“I love it just because you can see they’re really happy,” Jokic said. “We are their heroes in some way and they just can’t wait to see us. When me and Juancho went they were waiting for us. They were like, ‘Are they going to come? Are they going to come?’ It’s kind of cool just to be around them, just to give them advice, just to talk, just to see them smile.”
That same dedication and enthusiasm Jokic often shows around children was on display two months ago when the Nuggets hosted 150 Special Olympics athletes at Pepsi Center. Jokic was where else, positioned at the event’s passing station instructing Special Olympians how to throw the perfect chest pass. That afternoon he went above and beyond like he always does at these events and took kids aside for individual 1-on-1 coaching sessions. He even bonded with one athlete over a mutual love of horses that the two of them shared.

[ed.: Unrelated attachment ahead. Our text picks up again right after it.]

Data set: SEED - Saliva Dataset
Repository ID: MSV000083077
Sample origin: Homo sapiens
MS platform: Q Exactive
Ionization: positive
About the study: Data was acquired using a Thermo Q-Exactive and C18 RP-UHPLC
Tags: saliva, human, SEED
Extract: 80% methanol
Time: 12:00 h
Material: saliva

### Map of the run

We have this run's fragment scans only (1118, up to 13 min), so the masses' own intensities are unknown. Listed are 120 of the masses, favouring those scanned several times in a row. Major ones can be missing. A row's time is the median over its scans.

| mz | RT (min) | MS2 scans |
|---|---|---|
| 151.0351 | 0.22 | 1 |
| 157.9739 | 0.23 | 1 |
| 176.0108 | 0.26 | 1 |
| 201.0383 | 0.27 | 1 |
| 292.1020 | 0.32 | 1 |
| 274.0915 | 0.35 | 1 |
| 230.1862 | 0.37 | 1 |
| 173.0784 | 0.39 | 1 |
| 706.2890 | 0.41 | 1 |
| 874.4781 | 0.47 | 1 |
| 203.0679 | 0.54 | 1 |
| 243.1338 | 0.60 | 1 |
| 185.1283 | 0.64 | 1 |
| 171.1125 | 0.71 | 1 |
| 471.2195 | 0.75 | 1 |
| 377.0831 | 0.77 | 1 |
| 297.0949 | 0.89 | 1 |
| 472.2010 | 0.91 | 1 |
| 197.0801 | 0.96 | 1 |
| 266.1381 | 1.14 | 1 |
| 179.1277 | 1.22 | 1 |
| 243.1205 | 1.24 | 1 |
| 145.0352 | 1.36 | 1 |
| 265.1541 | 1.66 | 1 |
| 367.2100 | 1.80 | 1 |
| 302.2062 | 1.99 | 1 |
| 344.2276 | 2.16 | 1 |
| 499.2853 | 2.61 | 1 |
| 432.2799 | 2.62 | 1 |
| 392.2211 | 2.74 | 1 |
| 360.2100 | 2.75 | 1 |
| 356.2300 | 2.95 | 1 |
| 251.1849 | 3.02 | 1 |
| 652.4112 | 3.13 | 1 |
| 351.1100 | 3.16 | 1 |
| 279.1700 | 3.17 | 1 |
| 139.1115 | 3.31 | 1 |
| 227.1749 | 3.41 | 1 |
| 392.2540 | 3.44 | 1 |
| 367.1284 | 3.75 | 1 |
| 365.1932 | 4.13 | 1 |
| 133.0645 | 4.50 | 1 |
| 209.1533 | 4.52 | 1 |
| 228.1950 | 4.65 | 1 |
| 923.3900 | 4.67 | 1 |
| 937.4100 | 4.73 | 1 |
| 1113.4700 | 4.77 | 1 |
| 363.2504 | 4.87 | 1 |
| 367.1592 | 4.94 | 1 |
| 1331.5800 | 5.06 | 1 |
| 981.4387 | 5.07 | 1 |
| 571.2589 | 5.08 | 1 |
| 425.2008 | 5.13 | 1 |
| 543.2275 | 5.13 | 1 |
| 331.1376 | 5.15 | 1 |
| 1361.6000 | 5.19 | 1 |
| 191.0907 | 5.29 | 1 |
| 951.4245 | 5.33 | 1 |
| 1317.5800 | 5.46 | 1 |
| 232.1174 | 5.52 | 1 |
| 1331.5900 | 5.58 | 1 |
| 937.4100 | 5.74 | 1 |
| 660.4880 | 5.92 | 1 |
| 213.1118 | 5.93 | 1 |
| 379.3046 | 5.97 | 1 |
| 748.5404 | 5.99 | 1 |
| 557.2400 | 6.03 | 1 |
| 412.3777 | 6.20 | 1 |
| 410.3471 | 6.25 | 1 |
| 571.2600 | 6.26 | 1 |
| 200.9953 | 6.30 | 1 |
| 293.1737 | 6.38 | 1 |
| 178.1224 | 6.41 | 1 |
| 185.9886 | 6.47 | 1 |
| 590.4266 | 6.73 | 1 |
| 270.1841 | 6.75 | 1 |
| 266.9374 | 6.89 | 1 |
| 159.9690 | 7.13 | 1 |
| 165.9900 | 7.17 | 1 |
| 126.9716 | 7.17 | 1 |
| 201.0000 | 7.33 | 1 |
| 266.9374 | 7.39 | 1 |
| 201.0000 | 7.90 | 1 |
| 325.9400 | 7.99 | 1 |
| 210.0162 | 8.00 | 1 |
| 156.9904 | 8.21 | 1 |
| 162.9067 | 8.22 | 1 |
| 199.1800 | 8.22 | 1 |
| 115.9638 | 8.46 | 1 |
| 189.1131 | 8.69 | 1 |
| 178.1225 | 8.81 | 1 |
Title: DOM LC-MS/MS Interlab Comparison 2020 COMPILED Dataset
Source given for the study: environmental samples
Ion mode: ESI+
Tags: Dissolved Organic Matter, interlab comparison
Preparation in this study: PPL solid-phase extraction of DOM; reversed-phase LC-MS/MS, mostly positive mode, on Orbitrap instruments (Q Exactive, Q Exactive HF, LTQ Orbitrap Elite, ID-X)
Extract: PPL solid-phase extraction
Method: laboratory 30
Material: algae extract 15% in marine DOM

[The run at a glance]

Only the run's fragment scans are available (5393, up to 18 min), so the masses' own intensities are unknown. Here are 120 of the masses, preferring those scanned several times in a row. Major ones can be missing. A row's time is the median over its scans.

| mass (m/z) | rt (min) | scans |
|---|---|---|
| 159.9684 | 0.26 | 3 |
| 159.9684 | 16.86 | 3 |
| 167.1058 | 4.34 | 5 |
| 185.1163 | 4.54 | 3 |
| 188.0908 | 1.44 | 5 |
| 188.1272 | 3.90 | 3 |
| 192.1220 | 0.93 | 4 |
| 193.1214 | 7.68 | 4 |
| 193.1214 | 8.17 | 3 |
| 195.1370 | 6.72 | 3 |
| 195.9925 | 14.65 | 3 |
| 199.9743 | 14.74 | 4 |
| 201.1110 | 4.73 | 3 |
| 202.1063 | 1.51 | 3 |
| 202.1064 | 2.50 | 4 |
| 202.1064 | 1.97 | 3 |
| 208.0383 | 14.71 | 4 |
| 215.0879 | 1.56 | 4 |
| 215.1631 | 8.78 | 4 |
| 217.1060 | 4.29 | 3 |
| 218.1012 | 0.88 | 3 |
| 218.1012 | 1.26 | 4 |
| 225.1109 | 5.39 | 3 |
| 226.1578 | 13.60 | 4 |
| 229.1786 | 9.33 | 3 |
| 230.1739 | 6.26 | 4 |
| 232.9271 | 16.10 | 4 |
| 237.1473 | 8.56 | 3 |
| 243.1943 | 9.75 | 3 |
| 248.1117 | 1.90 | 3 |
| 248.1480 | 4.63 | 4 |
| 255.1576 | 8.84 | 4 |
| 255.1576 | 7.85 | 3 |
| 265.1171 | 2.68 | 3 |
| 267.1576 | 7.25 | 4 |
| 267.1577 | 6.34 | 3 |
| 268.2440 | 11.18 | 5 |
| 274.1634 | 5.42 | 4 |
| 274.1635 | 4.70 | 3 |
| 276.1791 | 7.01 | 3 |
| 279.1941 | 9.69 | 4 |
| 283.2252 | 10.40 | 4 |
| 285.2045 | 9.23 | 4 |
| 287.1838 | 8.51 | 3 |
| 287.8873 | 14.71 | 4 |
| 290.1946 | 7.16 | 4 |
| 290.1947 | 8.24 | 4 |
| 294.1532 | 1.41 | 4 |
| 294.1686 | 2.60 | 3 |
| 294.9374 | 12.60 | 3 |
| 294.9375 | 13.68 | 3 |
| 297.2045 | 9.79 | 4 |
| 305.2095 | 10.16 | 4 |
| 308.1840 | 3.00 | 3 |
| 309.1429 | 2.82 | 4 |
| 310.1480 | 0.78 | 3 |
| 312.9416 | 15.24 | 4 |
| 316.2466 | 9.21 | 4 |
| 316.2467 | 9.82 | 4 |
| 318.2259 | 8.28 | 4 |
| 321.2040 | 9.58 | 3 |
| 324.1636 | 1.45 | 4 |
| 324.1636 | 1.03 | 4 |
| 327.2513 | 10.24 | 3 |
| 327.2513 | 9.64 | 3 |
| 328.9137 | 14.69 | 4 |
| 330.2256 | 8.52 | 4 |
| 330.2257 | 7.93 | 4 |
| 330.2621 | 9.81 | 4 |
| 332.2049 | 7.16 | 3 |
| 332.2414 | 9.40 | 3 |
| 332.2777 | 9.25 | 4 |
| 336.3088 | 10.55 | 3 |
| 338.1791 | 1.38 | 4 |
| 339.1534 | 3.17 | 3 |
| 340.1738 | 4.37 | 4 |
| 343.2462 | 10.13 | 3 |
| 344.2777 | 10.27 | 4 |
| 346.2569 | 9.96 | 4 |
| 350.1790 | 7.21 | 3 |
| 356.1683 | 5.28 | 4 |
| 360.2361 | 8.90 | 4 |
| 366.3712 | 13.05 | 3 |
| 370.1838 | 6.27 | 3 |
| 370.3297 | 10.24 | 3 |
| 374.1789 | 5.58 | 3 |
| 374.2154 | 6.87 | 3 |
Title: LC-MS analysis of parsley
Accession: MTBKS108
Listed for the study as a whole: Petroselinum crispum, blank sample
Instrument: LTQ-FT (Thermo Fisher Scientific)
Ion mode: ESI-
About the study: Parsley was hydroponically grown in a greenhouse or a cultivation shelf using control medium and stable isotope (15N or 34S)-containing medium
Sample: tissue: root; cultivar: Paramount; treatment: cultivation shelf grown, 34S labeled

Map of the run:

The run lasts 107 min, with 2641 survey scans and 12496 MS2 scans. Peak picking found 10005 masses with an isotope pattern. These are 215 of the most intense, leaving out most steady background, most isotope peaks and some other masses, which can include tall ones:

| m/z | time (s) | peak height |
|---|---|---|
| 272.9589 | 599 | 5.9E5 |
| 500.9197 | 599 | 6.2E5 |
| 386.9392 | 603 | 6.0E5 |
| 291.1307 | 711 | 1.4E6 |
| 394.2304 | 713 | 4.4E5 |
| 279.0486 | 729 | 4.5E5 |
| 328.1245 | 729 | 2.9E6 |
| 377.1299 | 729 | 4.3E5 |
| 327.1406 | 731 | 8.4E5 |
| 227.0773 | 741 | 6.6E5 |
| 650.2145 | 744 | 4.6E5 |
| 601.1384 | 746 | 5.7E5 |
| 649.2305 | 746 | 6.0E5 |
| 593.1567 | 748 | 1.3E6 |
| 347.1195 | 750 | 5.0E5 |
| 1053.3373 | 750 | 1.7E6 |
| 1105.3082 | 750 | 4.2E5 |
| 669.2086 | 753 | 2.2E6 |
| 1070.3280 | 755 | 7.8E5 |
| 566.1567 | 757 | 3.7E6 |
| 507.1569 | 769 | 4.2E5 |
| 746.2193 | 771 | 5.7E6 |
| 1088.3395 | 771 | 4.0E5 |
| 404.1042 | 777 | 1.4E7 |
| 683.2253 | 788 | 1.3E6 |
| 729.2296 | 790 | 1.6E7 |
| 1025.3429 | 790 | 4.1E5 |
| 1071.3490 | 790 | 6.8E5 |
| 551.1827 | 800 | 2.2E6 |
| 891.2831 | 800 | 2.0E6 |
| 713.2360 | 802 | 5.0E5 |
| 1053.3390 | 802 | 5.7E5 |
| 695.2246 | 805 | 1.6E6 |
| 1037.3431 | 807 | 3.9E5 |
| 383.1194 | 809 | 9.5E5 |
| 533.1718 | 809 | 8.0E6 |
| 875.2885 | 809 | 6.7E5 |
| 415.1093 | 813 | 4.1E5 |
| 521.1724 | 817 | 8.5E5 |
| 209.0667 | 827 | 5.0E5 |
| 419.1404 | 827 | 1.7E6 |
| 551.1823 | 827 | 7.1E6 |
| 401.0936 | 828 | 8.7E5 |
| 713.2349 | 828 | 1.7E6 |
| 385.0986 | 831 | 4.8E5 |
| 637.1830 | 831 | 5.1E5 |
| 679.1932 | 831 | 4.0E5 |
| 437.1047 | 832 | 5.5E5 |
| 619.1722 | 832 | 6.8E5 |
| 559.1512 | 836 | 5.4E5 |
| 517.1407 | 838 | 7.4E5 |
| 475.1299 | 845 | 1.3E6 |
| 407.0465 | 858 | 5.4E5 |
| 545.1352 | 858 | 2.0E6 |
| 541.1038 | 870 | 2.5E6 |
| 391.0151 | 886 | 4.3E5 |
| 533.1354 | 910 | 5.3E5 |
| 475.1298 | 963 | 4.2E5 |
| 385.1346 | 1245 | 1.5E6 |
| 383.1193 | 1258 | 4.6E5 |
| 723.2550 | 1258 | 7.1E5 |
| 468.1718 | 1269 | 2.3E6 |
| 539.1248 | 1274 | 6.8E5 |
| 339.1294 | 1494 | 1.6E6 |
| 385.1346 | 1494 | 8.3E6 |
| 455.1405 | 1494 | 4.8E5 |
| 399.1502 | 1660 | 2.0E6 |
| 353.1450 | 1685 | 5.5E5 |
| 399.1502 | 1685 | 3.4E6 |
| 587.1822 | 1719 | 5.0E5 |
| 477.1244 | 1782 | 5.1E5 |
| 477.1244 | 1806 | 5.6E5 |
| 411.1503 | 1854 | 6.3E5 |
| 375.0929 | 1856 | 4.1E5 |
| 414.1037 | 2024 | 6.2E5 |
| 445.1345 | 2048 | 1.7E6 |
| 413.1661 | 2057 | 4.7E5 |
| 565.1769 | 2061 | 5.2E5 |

After the event ended Jokic stood patiently at the scorer’s table for an extra 20 minutes fulfilling every autograph and picture request from a line of Special Olympians that spanned nearly the full length of the floor.
“I think it’s one of my favorite things to do with the team just because it’s great to see the Special Olympic kids,” Jokic said. “They’re really trying. They’re happy to see us. Just to give them advice or just to talk to them. They just like to talk. They just like to be around us so that’s pretty cool.”
As Jokic takes the floor for his second All-Star game, his on-court resume and accomplishments will be highlighted. Jokic is having another brilliant season for the 38-17 Nuggets who are currently second in the Western Conference. He’s pacing a Nuggets offense towards another top-7 ranking for the fourth-straight season and 50-plus wins for a second consecutive year.